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Wilayat Facebook and Instagram: An Exploration of Pro-IS Activities on Mainstream Platforms 

Wilayat Facebook and Instagram: An Exploration of Pro-IS Activities on Mainstream Platforms 
21st April 2023 Meili Criezis
In Insights


Previous research has greatly contributed to establishing and building our understanding of IS spaces on Telegram, Twitter, Facebook, and other online environments . However, online environments can be fast-paced; with dynamics constantly shifting and evolving, researchers are required to frequently revisit and reassess these spaces. This Insight seeks to provide some updated initial observations on pro-IS activities on mainstream platforms with a focus on Facebook and Instagram. 

Despite these platforms’ ongoing efforts to limit pro-IS activities, their extremist milieus remain widely networked and active. This is not a novel or surprising observation, but a more in-depth examination of how pro-IS supporters are able to ensure their continuing survival offers the following opportunities: 

  1. Identify account behavioural patterns and strategies that appear to be widely implemented across all platforms versus those that tend to be more major-platform specific (i.e. how might pro-IS strategies shift from platform to platform?).
  2. Categorise types of accounts which may carry out specific functions within the pro-IS mainstream platform ecosystems.
  3. Locate points of weakness where content moderation fails to detect pro-IS activities and understand how and why this is happening.
  4. Gain further insights into the specific type of content pro-IS accounts share on mainstream platforms (which often differ from content shared on Telegram for example). 

To address these topics, this Insight is organised into two overarching sections: ‘Account Behaviours: Types of Accounts and Their Functions’ and ‘Flying Under the Radar of Content Moderation vs Overtly Pro-IS Activities.’ The following section summarises key takeaways and suggests potential avenues for continuing research. 

Account Behaviours: Types of Accounts and Their Functions

Previous studies of pro-IS online networks have observed the presence of accounts dedicated to serving specific functions within the wider pro-IS community on both mainstream and (what were at the time) fringe platforms. Examples include, but are not limited to, propagandising accounts, nodes, shout-out profiles, and amplifiers – with each type working toward a variety of separate tasks while also loosely coordinating with one another. Many of these categories continue to be replicated but there are also unexplored behavioural patterns that could expand our understanding. The following are some proposed categorical frameworks for conceptualising various types of pro-IS accounts and activities currently taking place on Facebook and Instagram:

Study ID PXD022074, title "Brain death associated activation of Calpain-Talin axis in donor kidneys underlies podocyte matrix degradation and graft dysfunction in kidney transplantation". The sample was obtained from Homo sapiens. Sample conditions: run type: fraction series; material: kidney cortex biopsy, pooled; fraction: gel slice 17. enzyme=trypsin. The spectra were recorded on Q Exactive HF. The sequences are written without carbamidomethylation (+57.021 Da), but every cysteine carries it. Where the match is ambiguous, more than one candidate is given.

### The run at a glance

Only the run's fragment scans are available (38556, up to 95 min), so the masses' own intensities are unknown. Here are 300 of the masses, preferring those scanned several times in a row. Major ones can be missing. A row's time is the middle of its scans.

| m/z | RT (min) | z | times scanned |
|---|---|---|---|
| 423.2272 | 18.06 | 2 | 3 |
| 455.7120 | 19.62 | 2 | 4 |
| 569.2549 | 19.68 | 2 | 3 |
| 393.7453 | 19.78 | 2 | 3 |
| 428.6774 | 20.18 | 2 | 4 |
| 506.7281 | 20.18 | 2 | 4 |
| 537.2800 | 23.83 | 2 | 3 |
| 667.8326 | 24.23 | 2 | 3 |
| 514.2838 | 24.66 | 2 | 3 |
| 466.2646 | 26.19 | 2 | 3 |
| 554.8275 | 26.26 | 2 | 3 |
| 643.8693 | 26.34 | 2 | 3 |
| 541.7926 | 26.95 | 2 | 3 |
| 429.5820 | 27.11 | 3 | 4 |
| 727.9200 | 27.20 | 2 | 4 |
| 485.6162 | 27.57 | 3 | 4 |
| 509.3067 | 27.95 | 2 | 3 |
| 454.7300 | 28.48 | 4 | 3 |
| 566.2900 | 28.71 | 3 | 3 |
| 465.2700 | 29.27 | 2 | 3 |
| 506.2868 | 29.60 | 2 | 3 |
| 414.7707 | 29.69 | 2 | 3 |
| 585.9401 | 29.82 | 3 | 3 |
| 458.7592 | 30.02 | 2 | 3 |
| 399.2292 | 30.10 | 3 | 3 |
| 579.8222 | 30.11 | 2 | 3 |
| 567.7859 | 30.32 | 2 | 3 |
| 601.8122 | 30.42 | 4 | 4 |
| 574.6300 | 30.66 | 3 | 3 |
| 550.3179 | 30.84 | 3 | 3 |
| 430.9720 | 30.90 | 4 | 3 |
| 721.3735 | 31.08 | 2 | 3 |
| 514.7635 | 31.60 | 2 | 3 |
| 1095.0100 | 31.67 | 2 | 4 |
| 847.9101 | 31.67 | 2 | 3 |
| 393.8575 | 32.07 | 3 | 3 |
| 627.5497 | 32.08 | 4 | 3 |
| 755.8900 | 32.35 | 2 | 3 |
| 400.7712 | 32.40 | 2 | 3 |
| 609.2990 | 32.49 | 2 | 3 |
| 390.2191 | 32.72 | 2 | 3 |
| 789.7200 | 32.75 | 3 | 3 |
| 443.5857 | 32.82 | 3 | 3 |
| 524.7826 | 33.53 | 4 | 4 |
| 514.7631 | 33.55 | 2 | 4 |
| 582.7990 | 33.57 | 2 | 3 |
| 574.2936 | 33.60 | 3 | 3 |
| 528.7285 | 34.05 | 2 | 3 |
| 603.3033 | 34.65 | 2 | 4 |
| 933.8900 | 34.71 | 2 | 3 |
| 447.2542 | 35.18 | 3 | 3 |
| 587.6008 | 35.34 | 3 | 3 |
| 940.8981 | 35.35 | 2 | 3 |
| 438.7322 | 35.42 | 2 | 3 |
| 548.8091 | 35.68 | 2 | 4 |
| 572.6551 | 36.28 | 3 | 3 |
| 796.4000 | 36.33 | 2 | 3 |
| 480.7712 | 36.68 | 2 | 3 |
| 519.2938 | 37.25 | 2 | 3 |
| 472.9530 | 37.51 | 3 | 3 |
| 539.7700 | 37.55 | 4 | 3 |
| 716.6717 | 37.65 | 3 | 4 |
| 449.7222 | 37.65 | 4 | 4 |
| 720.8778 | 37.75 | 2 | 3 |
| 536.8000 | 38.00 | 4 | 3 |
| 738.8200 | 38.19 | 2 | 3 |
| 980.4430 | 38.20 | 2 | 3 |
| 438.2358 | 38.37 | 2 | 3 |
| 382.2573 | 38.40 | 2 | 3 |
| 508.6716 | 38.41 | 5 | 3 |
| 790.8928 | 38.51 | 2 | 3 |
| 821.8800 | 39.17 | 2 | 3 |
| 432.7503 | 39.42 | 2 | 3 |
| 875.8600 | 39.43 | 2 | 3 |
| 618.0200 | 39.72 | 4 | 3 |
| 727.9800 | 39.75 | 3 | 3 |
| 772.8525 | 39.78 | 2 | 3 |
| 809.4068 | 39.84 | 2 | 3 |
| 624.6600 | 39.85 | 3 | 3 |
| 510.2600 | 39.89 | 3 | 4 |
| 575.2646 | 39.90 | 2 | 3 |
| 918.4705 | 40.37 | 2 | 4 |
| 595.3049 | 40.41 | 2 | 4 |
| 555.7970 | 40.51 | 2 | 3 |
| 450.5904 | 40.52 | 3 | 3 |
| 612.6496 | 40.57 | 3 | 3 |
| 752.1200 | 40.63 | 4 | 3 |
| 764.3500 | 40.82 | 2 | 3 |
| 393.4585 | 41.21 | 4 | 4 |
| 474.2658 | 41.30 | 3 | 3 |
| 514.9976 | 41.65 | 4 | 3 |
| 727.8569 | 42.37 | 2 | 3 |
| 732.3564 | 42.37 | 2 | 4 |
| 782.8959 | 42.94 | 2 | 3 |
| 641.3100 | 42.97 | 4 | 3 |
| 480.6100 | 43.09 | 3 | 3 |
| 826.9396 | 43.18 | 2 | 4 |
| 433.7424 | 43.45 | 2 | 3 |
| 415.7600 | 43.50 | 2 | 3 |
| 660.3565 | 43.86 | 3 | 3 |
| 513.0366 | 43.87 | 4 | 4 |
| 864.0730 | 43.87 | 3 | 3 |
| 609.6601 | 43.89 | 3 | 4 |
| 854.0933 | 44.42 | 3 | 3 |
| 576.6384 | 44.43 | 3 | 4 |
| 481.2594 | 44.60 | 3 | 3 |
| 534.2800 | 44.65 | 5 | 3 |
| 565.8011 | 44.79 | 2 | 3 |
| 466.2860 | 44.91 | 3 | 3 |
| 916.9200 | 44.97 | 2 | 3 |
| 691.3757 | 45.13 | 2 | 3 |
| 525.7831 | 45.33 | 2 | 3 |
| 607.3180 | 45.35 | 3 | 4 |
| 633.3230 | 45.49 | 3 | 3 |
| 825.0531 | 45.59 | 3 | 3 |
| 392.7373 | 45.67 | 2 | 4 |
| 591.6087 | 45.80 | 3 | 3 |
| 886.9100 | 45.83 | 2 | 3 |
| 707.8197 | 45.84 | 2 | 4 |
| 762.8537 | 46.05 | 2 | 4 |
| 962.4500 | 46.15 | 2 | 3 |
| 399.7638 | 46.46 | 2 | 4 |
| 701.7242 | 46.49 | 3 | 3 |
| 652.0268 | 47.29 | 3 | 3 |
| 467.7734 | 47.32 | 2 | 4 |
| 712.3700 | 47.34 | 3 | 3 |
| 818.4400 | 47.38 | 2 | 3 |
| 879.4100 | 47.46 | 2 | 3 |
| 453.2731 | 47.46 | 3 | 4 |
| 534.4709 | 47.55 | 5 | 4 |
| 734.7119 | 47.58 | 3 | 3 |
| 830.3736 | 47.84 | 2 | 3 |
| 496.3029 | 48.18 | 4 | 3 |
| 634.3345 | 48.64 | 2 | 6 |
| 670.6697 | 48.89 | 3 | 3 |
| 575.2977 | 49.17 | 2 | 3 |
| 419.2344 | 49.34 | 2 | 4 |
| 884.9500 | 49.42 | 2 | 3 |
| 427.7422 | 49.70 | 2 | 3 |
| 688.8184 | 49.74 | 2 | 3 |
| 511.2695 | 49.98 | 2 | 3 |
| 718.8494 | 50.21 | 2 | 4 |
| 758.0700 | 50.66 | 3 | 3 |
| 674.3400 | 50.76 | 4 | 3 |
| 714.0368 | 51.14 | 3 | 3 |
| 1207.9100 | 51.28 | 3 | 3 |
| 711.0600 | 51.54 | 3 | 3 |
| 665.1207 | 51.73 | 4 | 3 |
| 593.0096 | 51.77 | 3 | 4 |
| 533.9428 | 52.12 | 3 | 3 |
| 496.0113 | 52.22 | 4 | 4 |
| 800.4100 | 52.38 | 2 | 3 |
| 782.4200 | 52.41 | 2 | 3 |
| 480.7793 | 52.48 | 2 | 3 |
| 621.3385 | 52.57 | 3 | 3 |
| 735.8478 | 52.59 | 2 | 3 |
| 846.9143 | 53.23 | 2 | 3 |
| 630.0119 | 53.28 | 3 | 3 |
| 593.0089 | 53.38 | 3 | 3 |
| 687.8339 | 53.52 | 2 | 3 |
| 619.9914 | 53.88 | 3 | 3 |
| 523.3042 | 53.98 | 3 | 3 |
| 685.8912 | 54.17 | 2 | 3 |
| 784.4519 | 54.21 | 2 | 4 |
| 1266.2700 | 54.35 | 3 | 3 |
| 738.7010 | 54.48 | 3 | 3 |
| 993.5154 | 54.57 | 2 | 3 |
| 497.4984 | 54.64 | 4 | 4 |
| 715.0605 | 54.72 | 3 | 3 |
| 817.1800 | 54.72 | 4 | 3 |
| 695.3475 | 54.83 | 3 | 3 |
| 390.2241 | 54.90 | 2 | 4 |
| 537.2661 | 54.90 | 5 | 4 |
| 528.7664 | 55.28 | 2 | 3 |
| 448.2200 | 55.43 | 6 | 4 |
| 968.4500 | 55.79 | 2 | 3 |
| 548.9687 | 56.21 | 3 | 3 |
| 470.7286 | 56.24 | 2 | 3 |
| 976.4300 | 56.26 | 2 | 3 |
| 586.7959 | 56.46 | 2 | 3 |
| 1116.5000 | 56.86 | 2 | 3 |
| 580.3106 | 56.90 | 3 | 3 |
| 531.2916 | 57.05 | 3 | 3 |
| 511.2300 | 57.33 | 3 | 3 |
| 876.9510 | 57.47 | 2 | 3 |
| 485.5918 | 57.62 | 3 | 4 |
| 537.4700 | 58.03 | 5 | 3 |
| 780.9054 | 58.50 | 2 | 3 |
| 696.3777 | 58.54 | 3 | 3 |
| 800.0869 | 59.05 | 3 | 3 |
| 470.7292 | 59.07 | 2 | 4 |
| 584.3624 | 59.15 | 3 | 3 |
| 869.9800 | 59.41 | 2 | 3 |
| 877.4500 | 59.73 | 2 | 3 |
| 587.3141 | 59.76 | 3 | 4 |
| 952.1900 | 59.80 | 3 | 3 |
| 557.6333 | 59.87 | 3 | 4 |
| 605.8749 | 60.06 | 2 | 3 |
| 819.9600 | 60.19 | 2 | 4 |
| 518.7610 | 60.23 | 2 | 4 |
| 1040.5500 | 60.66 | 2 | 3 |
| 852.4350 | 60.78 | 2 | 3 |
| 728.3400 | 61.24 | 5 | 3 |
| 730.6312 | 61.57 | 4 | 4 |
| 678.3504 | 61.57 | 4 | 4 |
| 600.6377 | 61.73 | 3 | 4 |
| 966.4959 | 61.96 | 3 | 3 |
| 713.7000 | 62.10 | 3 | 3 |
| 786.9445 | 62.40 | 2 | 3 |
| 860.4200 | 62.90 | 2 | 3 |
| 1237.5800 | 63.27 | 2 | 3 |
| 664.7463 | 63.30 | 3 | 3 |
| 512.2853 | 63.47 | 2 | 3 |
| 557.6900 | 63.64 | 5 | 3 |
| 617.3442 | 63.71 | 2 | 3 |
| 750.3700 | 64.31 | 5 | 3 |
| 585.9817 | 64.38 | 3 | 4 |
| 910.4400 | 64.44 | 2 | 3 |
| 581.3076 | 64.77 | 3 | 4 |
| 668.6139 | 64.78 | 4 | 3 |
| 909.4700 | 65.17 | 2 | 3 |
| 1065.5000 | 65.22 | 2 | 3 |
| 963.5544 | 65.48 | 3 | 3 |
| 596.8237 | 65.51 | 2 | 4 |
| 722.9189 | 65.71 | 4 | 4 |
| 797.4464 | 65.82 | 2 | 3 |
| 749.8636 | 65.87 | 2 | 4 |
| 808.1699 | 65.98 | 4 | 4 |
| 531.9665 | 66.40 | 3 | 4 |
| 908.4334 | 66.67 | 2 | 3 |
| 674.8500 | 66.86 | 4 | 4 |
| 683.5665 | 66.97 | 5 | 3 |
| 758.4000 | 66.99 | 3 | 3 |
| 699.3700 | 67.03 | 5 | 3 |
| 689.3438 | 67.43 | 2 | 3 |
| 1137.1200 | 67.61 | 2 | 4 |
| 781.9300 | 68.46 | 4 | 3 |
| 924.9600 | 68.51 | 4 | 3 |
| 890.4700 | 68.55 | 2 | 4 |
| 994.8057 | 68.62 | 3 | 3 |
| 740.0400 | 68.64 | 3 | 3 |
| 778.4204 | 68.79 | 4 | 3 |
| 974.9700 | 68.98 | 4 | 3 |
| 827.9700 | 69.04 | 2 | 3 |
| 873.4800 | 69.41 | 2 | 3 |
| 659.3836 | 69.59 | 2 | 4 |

As previous research has found, these accounts’ primary purpose centres on disseminating official and unofficial propaganda. Some sub-categories may, for example, focus on posting propaganda in a particular language for a target audience while others solely post Amaq News updates. Propagandists are active on all mainstream and fringe platforms that I have been able to observe.


Similarly to the ‘nodes’ category, these Facebook accounts tend to be more prominent and are widely connected with other pro-IS profiles, allowing them to help fellow supporters build their own networks. They provide networking assistance by tagging a mix of already-established profiles together with newer accounts in various pro-IS posts and announcing the arrival of new or returning accounts to their social circles. 


The growing prominence of fundraising accounts on Facebook and Instagram is a newer phenomenon. Although pro-IS online fundraising initiatives are not a recent development, efforts to collect donations for individuals in the camps in Eastern Syria emerged following the 2019 fall of Baghouz – the last territorial pocket of the so-called Caliphate. Accounts in this category dedicate their posts to describing life in the camps for women and minors, recounting endured hardships at the hands of camp guard enemies, sharing photos of received donations (often placed next to children) as ‘proof’ of their campaigns’ legitimacy, and advertising points of contact via specific accounts or direct links for receiving donations through a variety of methods (cryptocurrencies, PayPal, GoFundMe, Western Union, etc.). Oftentimes, these initiatives maintain a comprehensive cross-platform presence by including links to their mirror accounts on other social media sites in their bio sections. 

Personal accounts

‘Personal accounts’ are more exclusive to Facebook and Instagram given that these platforms support the ability to build individual profiles, unlike Telegram, Element, or TechHaven for example. In contrast with the previously discussed categories, those who maintain personal accounts are using Facebook and Instagram for individual personal purposes in the same way that any other ‘typical’ user would. Although they may post pro-IS content, these accounts also provide windows into their personal lives by sharing daily life experiences and thoughts unrelated to IS – sometimes even posting photos of themselves, family and friends, and photos of sceneries in their general locations.